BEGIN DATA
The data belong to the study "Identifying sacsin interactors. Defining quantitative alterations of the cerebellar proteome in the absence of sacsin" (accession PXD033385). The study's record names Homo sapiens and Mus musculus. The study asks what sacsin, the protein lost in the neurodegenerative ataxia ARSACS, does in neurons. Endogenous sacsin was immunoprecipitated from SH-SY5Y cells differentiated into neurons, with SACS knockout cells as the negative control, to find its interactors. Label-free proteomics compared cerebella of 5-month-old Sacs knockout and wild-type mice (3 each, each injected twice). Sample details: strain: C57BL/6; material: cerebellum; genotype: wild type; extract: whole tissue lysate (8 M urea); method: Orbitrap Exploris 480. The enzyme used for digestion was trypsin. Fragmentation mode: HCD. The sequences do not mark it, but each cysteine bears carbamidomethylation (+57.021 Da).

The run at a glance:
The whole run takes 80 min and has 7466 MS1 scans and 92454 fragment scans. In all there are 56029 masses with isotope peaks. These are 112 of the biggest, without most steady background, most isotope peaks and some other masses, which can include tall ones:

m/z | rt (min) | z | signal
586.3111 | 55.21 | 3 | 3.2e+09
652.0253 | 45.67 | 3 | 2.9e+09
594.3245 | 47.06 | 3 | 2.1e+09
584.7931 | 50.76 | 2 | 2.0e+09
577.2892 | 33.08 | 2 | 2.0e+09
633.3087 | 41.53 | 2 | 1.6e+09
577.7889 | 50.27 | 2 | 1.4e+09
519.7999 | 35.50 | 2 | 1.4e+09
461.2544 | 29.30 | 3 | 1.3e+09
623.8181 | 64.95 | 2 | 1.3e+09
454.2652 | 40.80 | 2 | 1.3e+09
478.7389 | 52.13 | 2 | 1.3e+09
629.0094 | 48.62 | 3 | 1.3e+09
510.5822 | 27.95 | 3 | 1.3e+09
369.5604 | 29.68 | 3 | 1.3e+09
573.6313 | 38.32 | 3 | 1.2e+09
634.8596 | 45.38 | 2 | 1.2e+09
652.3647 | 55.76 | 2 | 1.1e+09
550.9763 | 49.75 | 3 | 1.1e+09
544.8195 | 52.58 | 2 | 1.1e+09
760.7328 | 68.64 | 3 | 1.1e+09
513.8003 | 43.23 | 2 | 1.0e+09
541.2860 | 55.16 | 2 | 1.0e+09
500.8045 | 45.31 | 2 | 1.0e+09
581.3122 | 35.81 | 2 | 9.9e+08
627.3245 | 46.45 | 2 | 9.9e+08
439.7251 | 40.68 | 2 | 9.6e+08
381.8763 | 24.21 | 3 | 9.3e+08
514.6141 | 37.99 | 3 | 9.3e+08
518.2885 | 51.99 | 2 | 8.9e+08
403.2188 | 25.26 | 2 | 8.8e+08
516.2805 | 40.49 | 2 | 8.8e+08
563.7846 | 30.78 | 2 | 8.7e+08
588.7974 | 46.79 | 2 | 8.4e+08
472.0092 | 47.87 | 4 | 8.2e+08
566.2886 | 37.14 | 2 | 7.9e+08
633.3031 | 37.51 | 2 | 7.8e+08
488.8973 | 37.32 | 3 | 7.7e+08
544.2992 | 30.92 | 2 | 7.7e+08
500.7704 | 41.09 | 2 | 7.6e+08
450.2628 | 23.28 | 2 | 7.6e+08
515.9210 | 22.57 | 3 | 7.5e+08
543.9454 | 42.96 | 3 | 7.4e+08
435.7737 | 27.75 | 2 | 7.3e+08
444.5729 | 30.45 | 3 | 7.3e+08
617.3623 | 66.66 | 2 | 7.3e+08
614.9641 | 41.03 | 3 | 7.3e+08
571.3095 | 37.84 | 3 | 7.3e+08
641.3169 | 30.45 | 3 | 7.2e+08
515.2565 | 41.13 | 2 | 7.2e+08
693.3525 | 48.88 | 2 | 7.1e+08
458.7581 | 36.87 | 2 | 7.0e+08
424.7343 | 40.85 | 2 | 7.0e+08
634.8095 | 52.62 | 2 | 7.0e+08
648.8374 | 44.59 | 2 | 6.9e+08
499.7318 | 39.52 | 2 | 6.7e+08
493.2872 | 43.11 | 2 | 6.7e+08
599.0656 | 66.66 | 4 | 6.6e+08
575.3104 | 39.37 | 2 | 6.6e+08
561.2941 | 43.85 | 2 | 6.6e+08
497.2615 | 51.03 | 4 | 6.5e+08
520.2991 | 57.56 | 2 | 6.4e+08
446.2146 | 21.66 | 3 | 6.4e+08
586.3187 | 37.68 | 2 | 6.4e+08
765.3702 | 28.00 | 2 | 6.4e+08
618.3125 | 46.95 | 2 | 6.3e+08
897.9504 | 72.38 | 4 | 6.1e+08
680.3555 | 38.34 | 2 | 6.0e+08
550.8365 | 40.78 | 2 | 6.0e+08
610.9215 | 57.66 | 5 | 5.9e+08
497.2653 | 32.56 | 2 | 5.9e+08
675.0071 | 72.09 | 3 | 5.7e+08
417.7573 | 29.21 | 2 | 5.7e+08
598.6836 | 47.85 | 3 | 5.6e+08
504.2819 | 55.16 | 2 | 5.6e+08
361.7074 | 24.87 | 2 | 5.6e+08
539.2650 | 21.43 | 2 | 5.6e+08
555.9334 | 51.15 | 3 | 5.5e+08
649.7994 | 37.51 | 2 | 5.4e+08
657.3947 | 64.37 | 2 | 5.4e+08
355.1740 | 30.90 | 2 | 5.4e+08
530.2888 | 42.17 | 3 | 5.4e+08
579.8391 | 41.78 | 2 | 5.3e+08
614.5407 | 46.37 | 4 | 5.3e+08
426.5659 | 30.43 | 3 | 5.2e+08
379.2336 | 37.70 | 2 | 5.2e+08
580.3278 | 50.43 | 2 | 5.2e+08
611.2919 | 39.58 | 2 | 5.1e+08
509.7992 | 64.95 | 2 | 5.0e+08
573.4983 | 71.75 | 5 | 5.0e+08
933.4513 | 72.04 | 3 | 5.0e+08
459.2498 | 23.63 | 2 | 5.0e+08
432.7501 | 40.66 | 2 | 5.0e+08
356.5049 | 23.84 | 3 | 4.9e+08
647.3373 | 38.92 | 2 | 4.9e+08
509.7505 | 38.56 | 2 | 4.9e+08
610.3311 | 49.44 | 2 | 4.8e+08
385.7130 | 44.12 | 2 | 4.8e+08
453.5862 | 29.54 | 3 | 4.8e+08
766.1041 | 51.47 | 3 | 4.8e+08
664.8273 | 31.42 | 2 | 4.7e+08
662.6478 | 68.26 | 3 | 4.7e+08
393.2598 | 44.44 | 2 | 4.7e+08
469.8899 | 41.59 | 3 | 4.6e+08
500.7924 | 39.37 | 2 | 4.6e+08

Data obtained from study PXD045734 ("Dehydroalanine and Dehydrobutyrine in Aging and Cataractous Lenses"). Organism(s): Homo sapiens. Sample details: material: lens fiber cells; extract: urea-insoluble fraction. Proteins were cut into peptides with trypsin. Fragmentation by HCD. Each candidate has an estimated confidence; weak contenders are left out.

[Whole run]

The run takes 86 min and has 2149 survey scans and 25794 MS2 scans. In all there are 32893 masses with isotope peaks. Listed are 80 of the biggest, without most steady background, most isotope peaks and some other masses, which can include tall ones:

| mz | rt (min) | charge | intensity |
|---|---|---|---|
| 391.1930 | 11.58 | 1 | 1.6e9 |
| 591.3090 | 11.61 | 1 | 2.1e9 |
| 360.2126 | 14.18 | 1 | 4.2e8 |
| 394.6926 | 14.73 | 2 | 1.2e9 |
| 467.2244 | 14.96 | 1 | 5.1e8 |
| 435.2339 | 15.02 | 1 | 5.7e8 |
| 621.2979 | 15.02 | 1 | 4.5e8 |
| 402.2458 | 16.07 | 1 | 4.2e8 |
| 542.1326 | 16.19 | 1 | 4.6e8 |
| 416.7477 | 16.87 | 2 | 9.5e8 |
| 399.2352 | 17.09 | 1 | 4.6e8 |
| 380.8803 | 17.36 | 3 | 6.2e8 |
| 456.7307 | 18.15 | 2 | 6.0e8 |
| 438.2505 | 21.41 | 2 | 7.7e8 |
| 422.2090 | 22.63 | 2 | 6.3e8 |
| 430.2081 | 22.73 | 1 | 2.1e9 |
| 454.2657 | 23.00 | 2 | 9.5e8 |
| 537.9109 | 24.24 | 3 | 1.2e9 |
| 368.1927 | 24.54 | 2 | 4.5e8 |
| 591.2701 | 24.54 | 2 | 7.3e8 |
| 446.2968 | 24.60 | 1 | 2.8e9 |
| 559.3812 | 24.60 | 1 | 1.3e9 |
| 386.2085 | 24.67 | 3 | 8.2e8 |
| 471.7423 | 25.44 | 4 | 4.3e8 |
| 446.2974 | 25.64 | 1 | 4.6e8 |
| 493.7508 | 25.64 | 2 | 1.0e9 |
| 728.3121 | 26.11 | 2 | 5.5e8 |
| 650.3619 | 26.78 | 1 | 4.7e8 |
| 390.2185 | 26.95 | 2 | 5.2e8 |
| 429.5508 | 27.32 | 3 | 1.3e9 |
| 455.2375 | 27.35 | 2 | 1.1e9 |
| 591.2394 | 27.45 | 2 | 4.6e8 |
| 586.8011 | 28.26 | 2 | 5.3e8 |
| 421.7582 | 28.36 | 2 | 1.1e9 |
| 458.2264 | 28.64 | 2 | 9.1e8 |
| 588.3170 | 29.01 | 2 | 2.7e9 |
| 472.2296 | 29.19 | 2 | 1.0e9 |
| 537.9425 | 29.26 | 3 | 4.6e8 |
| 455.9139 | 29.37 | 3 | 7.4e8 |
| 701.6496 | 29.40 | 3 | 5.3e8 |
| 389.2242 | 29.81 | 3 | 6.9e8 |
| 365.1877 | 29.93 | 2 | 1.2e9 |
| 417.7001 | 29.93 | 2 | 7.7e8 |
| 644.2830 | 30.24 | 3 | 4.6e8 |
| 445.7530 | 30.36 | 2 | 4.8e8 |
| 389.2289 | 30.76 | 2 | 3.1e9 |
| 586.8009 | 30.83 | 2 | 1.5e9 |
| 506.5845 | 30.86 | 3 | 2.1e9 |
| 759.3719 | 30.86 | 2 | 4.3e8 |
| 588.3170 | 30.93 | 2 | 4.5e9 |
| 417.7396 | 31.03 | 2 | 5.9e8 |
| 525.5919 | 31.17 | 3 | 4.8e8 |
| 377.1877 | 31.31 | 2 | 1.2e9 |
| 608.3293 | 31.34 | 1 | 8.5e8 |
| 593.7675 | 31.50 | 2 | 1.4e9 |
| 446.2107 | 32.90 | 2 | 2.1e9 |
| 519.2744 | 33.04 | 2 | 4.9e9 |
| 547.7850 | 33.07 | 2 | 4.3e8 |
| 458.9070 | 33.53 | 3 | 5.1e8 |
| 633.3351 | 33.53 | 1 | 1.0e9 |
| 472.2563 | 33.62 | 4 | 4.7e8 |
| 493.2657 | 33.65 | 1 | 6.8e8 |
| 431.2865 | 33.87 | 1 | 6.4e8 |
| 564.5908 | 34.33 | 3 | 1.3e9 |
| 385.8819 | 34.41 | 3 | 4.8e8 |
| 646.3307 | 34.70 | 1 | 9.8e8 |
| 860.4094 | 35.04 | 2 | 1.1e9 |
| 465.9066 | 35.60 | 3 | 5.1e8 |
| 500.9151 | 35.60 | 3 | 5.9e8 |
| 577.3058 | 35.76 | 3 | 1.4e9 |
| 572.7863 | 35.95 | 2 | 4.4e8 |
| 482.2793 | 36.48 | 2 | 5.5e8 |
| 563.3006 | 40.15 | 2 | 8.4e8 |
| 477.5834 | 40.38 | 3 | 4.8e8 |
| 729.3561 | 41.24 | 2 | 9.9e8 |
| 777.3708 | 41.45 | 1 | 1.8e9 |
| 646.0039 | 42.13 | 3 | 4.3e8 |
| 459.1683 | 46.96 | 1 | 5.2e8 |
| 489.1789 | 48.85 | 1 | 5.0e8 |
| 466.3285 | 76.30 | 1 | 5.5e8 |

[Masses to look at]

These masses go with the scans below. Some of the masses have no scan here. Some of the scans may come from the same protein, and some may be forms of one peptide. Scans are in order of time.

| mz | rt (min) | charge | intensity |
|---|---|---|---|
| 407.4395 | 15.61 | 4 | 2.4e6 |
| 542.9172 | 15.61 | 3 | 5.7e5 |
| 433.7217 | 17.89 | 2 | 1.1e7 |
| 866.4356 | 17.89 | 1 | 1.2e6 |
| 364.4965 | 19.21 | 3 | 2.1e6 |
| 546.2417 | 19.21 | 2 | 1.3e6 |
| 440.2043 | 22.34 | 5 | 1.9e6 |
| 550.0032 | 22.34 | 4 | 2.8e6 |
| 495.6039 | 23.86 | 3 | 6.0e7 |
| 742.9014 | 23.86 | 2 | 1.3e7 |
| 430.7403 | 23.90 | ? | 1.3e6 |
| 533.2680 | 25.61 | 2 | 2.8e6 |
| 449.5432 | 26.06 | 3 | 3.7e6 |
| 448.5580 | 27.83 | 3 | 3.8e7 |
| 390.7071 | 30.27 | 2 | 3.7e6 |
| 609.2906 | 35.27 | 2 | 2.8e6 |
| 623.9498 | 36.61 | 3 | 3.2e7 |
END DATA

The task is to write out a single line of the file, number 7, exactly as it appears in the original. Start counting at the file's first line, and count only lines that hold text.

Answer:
594.3245 | 47.06 | 3 | 2.1e+09